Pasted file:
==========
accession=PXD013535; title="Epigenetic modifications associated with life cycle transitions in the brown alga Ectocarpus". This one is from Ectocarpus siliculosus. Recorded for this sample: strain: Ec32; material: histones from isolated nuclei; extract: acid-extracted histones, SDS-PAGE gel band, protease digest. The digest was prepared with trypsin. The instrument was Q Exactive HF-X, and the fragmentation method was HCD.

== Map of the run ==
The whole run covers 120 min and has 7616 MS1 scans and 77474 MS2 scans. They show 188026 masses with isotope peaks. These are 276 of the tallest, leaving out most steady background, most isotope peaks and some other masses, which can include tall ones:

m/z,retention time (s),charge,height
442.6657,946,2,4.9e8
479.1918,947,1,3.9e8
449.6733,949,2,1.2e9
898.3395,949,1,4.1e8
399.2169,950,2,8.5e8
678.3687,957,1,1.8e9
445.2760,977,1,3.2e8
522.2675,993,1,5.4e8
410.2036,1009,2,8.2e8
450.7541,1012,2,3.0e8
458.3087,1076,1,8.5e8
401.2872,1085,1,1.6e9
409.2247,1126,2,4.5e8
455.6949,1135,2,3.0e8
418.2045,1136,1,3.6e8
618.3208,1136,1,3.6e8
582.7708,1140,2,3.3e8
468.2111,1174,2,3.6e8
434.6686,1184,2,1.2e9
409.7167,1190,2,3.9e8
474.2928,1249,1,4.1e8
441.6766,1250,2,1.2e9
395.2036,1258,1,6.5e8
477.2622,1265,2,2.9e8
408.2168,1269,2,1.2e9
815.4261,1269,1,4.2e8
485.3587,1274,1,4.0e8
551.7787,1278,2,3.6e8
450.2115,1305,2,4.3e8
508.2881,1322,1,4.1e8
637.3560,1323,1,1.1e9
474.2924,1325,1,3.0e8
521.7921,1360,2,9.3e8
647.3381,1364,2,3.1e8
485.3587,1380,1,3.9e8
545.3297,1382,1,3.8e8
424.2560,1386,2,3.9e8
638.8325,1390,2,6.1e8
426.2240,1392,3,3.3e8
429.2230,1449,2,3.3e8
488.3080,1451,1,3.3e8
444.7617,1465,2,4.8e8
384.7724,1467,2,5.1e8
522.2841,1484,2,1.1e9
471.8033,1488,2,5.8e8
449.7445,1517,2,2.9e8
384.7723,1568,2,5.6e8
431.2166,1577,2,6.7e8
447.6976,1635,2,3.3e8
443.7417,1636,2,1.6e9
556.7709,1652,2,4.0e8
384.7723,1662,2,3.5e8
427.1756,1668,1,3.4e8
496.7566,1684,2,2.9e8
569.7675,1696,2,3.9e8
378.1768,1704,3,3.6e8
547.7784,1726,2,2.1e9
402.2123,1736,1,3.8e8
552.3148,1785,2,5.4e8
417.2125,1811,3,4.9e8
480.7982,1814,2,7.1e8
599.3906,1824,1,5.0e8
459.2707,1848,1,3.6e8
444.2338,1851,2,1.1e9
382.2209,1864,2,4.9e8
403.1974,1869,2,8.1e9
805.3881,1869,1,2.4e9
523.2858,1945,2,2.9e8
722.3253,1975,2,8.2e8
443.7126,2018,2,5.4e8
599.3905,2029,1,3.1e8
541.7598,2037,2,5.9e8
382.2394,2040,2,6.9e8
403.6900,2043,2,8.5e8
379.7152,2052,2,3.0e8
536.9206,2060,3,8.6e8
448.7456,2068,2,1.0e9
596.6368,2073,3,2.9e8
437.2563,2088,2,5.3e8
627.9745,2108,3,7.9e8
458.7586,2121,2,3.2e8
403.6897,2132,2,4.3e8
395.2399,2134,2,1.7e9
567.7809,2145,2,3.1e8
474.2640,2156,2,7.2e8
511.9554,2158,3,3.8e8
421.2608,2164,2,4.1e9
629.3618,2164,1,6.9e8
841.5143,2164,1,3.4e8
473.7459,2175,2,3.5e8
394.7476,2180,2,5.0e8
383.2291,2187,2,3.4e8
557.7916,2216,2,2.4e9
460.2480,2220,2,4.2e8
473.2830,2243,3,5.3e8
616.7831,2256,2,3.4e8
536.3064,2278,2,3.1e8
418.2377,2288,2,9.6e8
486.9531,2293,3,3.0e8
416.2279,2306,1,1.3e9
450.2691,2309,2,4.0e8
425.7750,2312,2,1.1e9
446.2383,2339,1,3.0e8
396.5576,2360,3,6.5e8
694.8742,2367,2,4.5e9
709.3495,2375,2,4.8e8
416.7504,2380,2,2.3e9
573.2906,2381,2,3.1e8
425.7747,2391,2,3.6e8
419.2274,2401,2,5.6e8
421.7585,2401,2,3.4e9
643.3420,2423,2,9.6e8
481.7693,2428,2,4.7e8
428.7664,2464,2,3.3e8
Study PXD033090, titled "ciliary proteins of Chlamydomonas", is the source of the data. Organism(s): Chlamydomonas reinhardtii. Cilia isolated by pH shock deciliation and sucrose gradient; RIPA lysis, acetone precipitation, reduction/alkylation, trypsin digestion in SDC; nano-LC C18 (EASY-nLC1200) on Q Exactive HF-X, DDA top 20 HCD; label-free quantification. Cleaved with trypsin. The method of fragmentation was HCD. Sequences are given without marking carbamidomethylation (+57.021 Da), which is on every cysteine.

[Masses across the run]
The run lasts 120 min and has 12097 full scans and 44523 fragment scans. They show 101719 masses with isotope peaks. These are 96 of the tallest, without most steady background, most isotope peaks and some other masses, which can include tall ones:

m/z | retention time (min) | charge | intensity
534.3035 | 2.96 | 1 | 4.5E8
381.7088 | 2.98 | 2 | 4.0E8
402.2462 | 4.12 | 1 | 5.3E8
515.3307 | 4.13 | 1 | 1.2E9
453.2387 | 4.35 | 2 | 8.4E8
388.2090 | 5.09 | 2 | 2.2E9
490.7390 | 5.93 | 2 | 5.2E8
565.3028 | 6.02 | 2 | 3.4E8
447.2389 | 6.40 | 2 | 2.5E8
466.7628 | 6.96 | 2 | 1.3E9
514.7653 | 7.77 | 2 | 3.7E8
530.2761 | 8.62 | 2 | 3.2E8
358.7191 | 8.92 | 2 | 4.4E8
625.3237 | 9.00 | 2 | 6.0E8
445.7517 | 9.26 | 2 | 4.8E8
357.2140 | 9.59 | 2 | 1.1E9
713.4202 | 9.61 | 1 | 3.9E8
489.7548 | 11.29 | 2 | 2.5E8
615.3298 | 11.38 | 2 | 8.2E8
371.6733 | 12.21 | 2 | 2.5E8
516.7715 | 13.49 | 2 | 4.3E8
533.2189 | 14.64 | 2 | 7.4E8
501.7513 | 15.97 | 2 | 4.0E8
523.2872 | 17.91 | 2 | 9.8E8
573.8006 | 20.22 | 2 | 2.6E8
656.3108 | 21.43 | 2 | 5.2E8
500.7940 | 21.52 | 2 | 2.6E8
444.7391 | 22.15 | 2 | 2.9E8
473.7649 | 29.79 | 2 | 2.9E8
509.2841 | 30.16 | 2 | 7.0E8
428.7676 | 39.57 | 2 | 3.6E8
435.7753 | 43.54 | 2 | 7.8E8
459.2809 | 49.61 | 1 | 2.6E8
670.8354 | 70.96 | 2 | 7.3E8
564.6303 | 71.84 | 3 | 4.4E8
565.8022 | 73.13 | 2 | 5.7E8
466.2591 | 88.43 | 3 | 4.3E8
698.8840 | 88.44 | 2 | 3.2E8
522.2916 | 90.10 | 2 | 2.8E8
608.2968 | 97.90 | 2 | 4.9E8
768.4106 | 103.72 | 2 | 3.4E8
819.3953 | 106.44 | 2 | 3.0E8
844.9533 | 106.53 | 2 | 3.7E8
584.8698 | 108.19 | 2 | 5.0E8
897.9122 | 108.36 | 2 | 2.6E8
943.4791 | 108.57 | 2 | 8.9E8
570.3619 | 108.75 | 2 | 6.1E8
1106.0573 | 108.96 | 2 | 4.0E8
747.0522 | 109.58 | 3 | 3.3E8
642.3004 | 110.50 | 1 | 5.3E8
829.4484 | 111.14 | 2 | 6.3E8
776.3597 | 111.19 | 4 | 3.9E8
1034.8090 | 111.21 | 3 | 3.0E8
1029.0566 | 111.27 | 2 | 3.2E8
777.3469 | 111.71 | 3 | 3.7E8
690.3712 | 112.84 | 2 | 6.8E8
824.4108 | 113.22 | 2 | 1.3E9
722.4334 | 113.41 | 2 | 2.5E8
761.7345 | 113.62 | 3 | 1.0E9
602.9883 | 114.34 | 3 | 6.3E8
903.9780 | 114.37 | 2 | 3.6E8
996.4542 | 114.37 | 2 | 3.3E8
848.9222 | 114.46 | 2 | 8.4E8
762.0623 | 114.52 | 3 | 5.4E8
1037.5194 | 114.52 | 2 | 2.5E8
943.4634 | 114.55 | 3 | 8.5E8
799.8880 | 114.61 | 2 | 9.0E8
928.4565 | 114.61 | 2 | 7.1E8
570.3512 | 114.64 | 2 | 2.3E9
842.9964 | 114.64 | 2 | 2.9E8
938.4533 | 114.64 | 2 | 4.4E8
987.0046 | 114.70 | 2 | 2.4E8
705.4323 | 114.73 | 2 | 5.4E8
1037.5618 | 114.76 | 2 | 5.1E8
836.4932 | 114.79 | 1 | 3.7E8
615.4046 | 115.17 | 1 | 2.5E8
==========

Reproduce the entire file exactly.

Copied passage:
accession=PXD013535; title="Epigenetic modifications associated with life cycle transitions in the brown alga Ectocarpus". This one is from Ectocarpus siliculosus. Recorded for this sample: strain: Ec32; material: histones from isolated nuclei; extract: acid-extracted histones, SDS-PAGE gel band, protease digest. The digest was prepared with trypsin. The instrument was Q Exactive HF-X, and the fragmentation method was HCD.

== Map of the run ==
The whole run covers 120 min and has 7616 MS1 scans and 77474 MS2 scans. They show 188026 masses with isotope peaks. These are 276 of the tallest, leaving out most steady background, most isotope peaks and some other masses, which can include tall ones:

m/z,retention time (s),charge,height
442.6657,946,2,4.9e8
479.1918,947,1,3.9e8
449.6733,949,2,1.2e9
898.3395,949,1,4.1e8
399.2169,950,2,8.5e8
678.3687,957,1,1.8e9
445.2760,977,1,3.2e8
522.2675,993,1,5.4e8
410.2036,1009,2,8.2e8
450.7541,1012,2,3.0e8
458.3087,1076,1,8.5e8
401.2872,1085,1,1.6e9
409.2247,1126,2,4.5e8
455.6949,1135,2,3.0e8
418.2045,1136,1,3.6e8
618.3208,1136,1,3.6e8
582.7708,1140,2,3.3e8
468.2111,1174,2,3.6e8
434.6686,1184,2,1.2e9
409.7167,1190,2,3.9e8
474.2928,1249,1,4.1e8
441.6766,1250,2,1.2e9
395.2036,1258,1,6.5e8
477.2622,1265,2,2.9e8
408.2168,1269,2,1.2e9
815.4261,1269,1,4.2e8
485.3587,1274,1,4.0e8
551.7787,1278,2,3.6e8
450.2115,1305,2,4.3e8
508.2881,1322,1,4.1e8
637.3560,1323,1,1.1e9
474.2924,1325,1,3.0e8
521.7921,1360,2,9.3e8
647.3381,1364,2,3.1e8
485.3587,1380,1,3.9e8
545.3297,1382,1,3.8e8
424.2560,1386,2,3.9e8
638.8325,1390,2,6.1e8
426.2240,1392,3,3.3e8
429.2230,1449,2,3.3e8
488.3080,1451,1,3.3e8
444.7617,1465,2,4.8e8
384.7724,1467,2,5.1e8
522.2841,1484,2,1.1e9
471.8033,1488,2,5.8e8
449.7445,1517,2,2.9e8
384.7723,1568,2,5.6e8
431.2166,1577,2,6.7e8
447.6976,1635,2,3.3e8
443.7417,1636,2,1.6e9
556.7709,1652,2,4.0e8
384.7723,1662,2,3.5e8
427.1756,1668,1,3.4e8
496.7566,1684,2,2.9e8
569.7675,1696,2,3.9e8
378.1768,1704,3,3.6e8
547.7784,1726,2,2.1e9
402.2123,1736,1,3.8e8
552.3148,1785,2,5.4e8
417.2125,1811,3,4.9e8
480.7982,1814,2,7.1e8
599.3906,1824,1,5.0e8
459.2707,1848,1,3.6e8
444.2338,1851,2,1.1e9
382.2209,1864,2,4.9e8
403.1974,1869,2,8.1e9
805.3881,1869,1,2.4e9
523.2858,1945,2,2.9e8
722.3253,1975,2,8.2e8
443.7126,2018,2,5.4e8
599.3905,2029,1,3.1e8
541.7598,2037,2,5.9e8
382.2394,2040,2,6.9e8
403.6900,2043,2,8.5e8
379.7152,2052,2,3.0e8
536.9206,2060,3,8.6e8
448.7456,2068,2,1.0e9
596.6368,2073,3,2.9e8
437.2563,2088,2,5.3e8
627.9745,2108,3,7.9e8
458.7586,2121,2,3.2e8
403.6897,2132,2,4.3e8
395.2399,2134,2,1.7e9
567.7809,2145,2,3.1e8
474.2640,2156,2,7.2e8
511.9554,2158,3,3.8e8
421.2608,2164,2,4.1e9
629.3618,2164,1,6.9e8
841.5143,2164,1,3.4e8
473.7459,2175,2,3.5e8
394.7476,2180,2,5.0e8
383.2291,2187,2,3.4e8
557.7916,2216,2,2.4e9
460.2480,2220,2,4.2e8
473.2830,2243,3,5.3e8
616.7831,2256,2,3.4e8
536.3064,2278,2,3.1e8
418.2377,2288,2,9.6e8
486.9531,2293,3,3.0e8
416.2279,2306,1,1.3e9
450.2691,2309,2,4.0e8
425.7750,2312,2,1.1e9
446.2383,2339,1,3.0e8
396.5576,2360,3,6.5e8
694.8742,2367,2,4.5e9
709.3495,2375,2,4.8e8
416.7504,2380,2,2.3e9
573.2906,2381,2,3.1e8
425.7747,2391,2,3.6e8
419.2274,2401,2,5.6e8
421.7585,2401,2,3.4e9
643.3420,2423,2,9.6e8
481.7693,2428,2,4.7e8
428.7664,2464,2,3.3e8
Study PXD033090, titled "ciliary proteins of Chlamydomonas", is the source of the data. Organism(s): Chlamydomonas reinhardtii. Cilia isolated by pH shock deciliation and sucrose gradient; RIPA lysis, acetone precipitation, reduction/alkylation, trypsin digestion in SDC; nano-LC C18 (EASY-nLC1200) on Q Exactive HF-X, DDA top 20 HCD; label-free quantification. Cleaved with trypsin. The method of fragmentation was HCD. Sequences are given without marking carbamidomethylation (+57.021 Da), which is on every cysteine.

[Masses across the run]
The run lasts 120 min and has 12097 full scans and 44523 fragment scans. They show 101719 masses with isotope peaks. These are 96 of the tallest, without most steady background, most isotope peaks and some other masses, which can include tall ones:

m/z | retention time (min) | charge | intensity
534.3035 | 2.96 | 1 | 4.5E8
381.7088 | 2.98 | 2 | 4.0E8
402.2462 | 4.12 | 1 | 5.3E8
515.3307 | 4.13 | 1 | 1.2E9
453.2387 | 4.35 | 2 | 8.4E8
388.2090 | 5.09 | 2 | 2.2E9
490.7390 | 5.93 | 2 | 5.2E8
565.3028 | 6.02 | 2 | 3.4E8
447.2389 | 6.40 | 2 | 2.5E8
466.7628 | 6.96 | 2 | 1.3E9
514.7653 | 7.77 | 2 | 3.7E8
530.2761 | 8.62 | 2 | 3.2E8
358.7191 | 8.92 | 2 | 4.4E8
625.3237 | 9.00 | 2 | 6.0E8
445.7517 | 9.26 | 2 | 4.8E8
357.2140 | 9.59 | 2 | 1.1E9
713.4202 | 9.61 | 1 | 3.9E8
489.7548 | 11.29 | 2 | 2.5E8
615.3298 | 11.38 | 2 | 8.2E8
371.6733 | 12.21 | 2 | 2.5E8
516.7715 | 13.49 | 2 | 4.3E8
533.2189 | 14.64 | 2 | 7.4E8
501.7513 | 15.97 | 2 | 4.0E8
523.2872 | 17.91 | 2 | 9.8E8
573.8006 | 20.22 | 2 | 2.6E8
656.3108 | 21.43 | 2 | 5.2E8
500.7940 | 21.52 | 2 | 2.6E8
444.7391 | 22.15 | 2 | 2.9E8
473.7649 | 29.79 | 2 | 2.9E8
509.2841 | 30.16 | 2 | 7.0E8
428.7676 | 39.57 | 2 | 3.6E8
435.7753 | 43.54 | 2 | 7.8E8
459.2809 | 49.61 | 1 | 2.6E8
670.8354 | 70.96 | 2 | 7.3E8
564.6303 | 71.84 | 3 | 4.4E8
565.8022 | 73.13 | 2 | 5.7E8
466.2591 | 88.43 | 3 | 4.3E8
698.8840 | 88.44 | 2 | 3.2E8
522.2916 | 90.10 | 2 | 2.8E8
608.2968 | 97.90 | 2 | 4.9E8
768.4106 | 103.72 | 2 | 3.4E8
819.3953 | 106.44 | 2 | 3.0E8
844.9533 | 106.53 | 2 | 3.7E8
584.8698 | 108.19 | 2 | 5.0E8
897.9122 | 108.36 | 2 | 2.6E8
943.4791 | 108.57 | 2 | 8.9E8
570.3619 | 108.75 | 2 | 6.1E8
1106.0573 | 108.96 | 2 | 4.0E8
747.0522 | 109.58 | 3 | 3.3E8
642.3004 | 110.50 | 1 | 5.3E8
829.4484 | 111.14 | 2 | 6.3E8
776.3597 | 111.19 | 4 | 3.9E8
1034.8090 | 111.21 | 3 | 3.0E8
1029.0566 | 111.27 | 2 | 3.2E8
777.3469 | 111.71 | 3 | 3.7E8
690.3712 | 112.84 | 2 | 6.8E8
824.4108 | 113.22 | 2 | 1.3E9
722.4334 | 113.41 | 2 | 2.5E8
761.7345 | 113.62 | 3 | 1.0E9
602.9883 | 114.34 | 3 | 6.3E8
903.9780 | 114.37 | 2 | 3.6E8
996.4542 | 114.37 | 2 | 3.3E8
848.9222 | 114.46 | 2 | 8.4E8
762.0623 | 114.52 | 3 | 5.4E8
1037.5194 | 114.52 | 2 | 2.5E8
943.4634 | 114.55 | 3 | 8.5E8
799.8880 | 114.61 | 2 | 9.0E8
928.4565 | 114.61 | 2 | 7.1E8
570.3512 | 114.64 | 2 | 2.3E9
842.9964 | 114.64 | 2 | 2.9E8
938.4533 | 114.64 | 2 | 4.4E8
987.0046 | 114.70 | 2 | 2.4E8
705.4323 | 114.73 | 2 | 5.4E8
1037.5618 | 114.76 | 2 | 5.1E8
836.4932 | 114.79 | 1 | 3.7E8
615.4046 | 115.17 | 1 | 2.5E8